Marketing Your Group for Free
The help sheet Tips on Getting
Free Exposure for Your Event looked at how to get
the message out about your group or organisation's special event
without having to pay a mint for it.
But what about when it comes to marketing your group as a whole?
The good news is that many of the hints and tips contained in that help sheet can also be used when it comes to getting your group some exposure.
Being able to market your group without it costing the world is vital given the tight budgets many community groups and not-for-profit organisations run on.
So, not only should your group jump at the chance for some free publicity, it should actively seek it out.
Ways you Can Market your Group for FreeThere are all sorts of ways you can market your group for free. As explained above, a number of them are contained in detail in the help sheet Tips on Getting Free Exposure for Your Event, available at the Media & Marketing Centre of the Our Community website.
While some of these methods work much more effectively when marketing a special event, many can easily be adapted for use in marketing your group.
Rather than repeating that list, this help sheet will highlight nine of the easiest and most achievable ways of marketing your group for nothing.
Word of Mouth/Name DroppingThese two concepts often great places to start when it comes to marketing your group for free.
Both involve your group – its members, supporters, donors, helpers, volunteers and stakeholders – spreading the word about your group and what it does through speaking to people and dropping your group's name into conversation.
Community Service AnnouncementsRadio and television stations often donate time to allow community groups and not-for-profits to "advertise" themselves for free.
This can be an effective way of getting your group some free exposure in the electronic media.
More information on Community Service Announcements can be found in the Media & Marketing Centre help sheet Getting a Community Service Announcement.
Community Calendar Listings in Major NewspapersMany major newspapers have a community calendar or upcoming events listing
Major papers have "What's On" sections, either in the body of the paper or in special weekend supplements, or both.
This is an option that is often overlooked, but it shouldn't be – it is cheaper than an advertisement and conveys all the information you need to a wide number of readers.
It also appeals to an important target audience – people looking for things to do. Maybe some of those people could join your group or help your organisation.
Community Calendar Listings in Suburban or Regional NewspapersEven better than marketing your group in the major daily newspapers is the idea of placing a community notice in your local paper.
Again, these community notices are free and can often attract people looking for something to do.
And if your group or organisation is from a specific town or area, targeting that area's people through a notice in the local newspaper could be more effective than placing the same notice in a larger metropolitan daily.
Links Through other People's WebsitesYour group could talk to similar organisations, your local council or local businesses to include your contact details on their websites.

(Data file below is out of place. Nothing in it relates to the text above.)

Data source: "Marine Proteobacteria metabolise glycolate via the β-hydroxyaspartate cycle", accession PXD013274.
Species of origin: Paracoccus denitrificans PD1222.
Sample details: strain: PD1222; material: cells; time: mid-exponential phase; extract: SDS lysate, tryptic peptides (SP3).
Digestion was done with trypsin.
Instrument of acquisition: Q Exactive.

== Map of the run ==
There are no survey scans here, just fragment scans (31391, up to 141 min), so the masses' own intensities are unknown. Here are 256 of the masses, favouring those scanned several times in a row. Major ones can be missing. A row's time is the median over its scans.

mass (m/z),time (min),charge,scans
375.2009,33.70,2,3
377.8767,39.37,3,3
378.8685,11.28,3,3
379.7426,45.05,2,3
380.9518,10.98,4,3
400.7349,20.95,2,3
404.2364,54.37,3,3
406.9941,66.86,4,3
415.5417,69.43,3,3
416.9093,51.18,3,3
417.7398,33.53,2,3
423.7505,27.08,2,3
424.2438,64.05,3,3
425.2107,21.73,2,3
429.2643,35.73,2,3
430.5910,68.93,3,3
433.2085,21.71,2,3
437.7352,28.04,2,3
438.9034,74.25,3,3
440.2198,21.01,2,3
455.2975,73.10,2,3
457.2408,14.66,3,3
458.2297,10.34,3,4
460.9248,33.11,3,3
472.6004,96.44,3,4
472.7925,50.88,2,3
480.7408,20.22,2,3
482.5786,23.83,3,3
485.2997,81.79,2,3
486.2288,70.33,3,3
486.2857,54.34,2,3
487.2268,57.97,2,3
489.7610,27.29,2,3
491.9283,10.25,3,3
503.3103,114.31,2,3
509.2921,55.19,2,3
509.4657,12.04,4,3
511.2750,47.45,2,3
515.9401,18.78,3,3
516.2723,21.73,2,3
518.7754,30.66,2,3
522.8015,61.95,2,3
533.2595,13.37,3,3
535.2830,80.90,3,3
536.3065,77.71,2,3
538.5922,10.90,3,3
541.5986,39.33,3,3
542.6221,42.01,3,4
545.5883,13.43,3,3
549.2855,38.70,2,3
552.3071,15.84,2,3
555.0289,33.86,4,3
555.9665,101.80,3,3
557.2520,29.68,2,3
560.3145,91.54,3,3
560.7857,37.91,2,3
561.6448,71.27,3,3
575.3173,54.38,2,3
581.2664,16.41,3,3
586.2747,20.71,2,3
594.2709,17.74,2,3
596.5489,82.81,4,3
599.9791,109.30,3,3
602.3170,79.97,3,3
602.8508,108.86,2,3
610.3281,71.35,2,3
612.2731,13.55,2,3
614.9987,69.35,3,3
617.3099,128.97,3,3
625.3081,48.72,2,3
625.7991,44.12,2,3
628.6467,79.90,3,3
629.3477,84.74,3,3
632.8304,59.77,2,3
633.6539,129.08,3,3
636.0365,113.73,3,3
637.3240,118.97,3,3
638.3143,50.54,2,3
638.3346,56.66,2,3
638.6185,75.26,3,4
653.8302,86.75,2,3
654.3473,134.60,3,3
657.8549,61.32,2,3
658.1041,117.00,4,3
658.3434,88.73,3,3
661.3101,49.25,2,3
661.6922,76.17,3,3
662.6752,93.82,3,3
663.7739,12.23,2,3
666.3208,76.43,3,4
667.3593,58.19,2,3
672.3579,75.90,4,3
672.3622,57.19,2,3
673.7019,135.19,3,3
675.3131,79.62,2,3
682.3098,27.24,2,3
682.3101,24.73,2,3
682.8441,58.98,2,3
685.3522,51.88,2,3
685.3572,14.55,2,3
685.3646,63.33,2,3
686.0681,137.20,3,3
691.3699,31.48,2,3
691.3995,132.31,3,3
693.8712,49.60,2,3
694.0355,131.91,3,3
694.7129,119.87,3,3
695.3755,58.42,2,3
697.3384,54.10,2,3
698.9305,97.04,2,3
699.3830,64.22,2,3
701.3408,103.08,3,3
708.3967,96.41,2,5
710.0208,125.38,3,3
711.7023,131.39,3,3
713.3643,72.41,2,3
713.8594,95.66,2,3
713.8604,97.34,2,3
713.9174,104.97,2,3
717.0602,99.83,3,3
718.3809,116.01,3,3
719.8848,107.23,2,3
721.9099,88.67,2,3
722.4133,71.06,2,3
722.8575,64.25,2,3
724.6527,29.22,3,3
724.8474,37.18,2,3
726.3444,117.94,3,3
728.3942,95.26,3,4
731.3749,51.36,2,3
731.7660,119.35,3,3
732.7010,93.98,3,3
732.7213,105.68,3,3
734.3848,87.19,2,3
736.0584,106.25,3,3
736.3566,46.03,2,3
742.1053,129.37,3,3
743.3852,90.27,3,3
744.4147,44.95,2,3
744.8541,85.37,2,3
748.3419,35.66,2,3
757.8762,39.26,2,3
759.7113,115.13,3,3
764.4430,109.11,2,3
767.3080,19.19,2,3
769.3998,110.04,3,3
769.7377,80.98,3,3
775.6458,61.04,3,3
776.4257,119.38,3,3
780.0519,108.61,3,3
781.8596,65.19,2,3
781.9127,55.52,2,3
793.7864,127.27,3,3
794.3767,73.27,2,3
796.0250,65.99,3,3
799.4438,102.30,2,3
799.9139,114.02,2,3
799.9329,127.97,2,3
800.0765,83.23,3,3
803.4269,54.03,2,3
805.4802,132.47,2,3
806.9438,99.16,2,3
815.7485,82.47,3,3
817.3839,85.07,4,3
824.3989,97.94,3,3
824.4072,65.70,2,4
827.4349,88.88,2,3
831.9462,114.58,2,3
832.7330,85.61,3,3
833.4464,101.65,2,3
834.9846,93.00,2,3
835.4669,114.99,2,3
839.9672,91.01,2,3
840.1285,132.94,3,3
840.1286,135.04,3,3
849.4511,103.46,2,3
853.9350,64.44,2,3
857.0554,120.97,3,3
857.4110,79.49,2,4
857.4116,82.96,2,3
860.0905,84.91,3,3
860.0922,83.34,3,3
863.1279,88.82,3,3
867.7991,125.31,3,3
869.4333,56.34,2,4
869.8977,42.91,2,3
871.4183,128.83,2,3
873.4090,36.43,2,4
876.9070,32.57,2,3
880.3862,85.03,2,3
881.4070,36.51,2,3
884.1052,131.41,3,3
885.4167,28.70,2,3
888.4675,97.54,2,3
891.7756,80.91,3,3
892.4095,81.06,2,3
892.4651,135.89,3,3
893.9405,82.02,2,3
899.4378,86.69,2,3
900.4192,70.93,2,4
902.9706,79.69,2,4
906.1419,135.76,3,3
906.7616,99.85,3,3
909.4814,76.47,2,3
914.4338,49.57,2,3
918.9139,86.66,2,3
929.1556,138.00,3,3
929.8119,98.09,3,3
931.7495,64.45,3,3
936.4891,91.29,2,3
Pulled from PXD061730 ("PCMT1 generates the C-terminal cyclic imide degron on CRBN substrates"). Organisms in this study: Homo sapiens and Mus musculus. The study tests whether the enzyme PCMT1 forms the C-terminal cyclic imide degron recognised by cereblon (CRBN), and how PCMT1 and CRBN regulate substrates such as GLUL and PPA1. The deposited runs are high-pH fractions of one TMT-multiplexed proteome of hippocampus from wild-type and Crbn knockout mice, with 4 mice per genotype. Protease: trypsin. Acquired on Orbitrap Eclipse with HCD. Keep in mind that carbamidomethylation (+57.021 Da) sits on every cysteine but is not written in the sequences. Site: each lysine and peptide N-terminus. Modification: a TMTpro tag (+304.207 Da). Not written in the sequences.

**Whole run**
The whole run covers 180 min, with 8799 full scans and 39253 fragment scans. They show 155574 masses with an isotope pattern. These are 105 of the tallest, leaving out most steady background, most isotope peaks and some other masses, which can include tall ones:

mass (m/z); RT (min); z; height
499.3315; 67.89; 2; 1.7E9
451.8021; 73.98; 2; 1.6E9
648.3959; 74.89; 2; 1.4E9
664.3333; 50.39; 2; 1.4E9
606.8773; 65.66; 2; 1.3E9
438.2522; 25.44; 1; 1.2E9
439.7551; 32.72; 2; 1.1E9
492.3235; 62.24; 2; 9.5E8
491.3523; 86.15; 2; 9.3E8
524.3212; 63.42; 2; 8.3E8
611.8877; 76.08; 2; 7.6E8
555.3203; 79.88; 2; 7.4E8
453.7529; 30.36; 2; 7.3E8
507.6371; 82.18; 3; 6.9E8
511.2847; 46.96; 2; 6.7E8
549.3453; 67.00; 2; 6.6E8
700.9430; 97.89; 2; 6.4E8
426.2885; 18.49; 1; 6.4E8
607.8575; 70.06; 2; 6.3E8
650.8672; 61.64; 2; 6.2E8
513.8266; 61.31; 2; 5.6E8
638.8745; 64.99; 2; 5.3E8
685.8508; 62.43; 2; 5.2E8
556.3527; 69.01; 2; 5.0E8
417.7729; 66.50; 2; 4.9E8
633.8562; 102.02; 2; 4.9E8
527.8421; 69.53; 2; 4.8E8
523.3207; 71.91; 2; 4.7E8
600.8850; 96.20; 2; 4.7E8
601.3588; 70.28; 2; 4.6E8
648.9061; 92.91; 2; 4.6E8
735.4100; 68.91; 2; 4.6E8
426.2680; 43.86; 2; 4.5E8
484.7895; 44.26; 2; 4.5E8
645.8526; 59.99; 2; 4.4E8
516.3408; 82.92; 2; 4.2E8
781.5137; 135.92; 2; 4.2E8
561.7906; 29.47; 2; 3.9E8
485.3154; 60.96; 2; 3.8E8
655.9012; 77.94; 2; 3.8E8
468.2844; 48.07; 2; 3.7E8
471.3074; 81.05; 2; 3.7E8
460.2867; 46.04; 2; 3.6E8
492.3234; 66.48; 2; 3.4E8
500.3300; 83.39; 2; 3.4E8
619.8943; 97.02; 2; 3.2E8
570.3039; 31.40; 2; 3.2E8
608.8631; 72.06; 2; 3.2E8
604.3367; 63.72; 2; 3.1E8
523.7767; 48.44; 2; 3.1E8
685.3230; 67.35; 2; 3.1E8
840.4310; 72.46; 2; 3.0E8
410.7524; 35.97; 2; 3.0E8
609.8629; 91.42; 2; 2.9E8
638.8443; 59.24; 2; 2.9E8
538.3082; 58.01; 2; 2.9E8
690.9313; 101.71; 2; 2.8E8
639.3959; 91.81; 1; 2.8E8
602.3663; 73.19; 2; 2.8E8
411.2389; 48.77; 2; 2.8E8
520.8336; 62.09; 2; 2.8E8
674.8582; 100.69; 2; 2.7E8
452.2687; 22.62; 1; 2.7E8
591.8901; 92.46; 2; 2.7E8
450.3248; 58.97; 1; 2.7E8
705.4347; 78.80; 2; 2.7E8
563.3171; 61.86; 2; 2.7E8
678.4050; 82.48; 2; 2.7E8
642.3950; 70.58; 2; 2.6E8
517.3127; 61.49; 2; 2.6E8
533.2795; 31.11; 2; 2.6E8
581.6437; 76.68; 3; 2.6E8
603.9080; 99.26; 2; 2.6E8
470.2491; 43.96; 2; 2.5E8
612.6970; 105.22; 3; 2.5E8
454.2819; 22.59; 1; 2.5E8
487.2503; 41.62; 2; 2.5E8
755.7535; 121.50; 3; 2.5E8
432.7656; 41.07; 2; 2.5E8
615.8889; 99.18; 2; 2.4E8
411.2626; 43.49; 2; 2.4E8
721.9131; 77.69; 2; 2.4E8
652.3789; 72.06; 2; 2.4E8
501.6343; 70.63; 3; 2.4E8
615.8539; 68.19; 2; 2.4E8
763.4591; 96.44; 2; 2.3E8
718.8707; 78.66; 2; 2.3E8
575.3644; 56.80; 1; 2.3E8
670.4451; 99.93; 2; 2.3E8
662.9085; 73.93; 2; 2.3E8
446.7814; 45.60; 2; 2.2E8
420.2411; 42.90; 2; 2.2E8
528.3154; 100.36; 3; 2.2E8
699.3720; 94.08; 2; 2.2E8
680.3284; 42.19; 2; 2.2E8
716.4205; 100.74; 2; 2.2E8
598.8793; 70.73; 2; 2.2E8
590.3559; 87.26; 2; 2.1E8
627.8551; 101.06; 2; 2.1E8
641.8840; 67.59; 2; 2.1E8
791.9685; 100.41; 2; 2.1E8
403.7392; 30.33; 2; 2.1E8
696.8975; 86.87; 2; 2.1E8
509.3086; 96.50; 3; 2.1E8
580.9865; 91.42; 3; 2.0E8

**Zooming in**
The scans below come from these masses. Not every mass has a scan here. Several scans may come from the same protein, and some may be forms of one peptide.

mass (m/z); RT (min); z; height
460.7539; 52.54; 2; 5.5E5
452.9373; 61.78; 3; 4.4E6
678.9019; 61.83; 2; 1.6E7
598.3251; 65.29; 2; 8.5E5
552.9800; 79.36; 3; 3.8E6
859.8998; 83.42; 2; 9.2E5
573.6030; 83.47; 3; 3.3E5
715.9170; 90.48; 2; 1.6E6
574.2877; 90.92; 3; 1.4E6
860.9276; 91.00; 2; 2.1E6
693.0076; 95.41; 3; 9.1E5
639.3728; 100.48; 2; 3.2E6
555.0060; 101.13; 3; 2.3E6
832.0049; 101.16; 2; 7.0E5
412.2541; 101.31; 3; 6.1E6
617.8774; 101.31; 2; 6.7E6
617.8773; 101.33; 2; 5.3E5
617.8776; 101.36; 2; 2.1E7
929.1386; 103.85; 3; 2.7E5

Those details could simply be a listing of contact information at the site, or actual links to your web page or e-mail contact.
These sorts of links and referrals are free, but your group could be asked to reciprocate and include a link to the business, council or other group in return.
Have you included your details – including your website and email address in the www.ourcommunity.com.au directory? Click here for details.
Online Community PortalsLike newspapers, these sites have general Calendars of Events or "What's On" listings.
Some of these are aimed at particular markets, such as tourists, and some are put up as a public service by municipalities or government agencies.
Let your E-Mail Market your EventLook at your e-mail signature – if you send out an email, does your group get a plug?
Ensure it does by altering the signature - it can be as easy as adding the name and contact details of the group – and possibly when it next meets - under your name in the signature at the bottom of the e-mail.
Newsletters from Local Councils or PoliticiansMost politicians put out regular newsletters detailing what is happening in the electorate, and most councils put out regular pamphlets or newsletters to do the same thing.
These newsletters can end up quite detailed, and most have a section on upcoming events or community groups in the area.
Given you pay council rates – and pay the politician's wages – why not hitch a ride in these publications and get your group or organisation some exposure.
It could be as simple as listing the name of your group or organisation, what you do, and how people can contact you.
One thing to remember though is that some of these publications come out only every three months, so you might need to get your copy in early to help ensure its inclusion.
Shop WindowsYour group can get a plug for itself through a well-worded poster or notice in your local shop window.
The wording should be catchy, but direct – "Are you interested in helping the environment? Join our group and find out how!"
You can then include further contact details in the notice.
The information contained on this site is subject to change. Our Community will not be liable for any loss or damage whatsoever coming from reliance placed on all or part of its contents.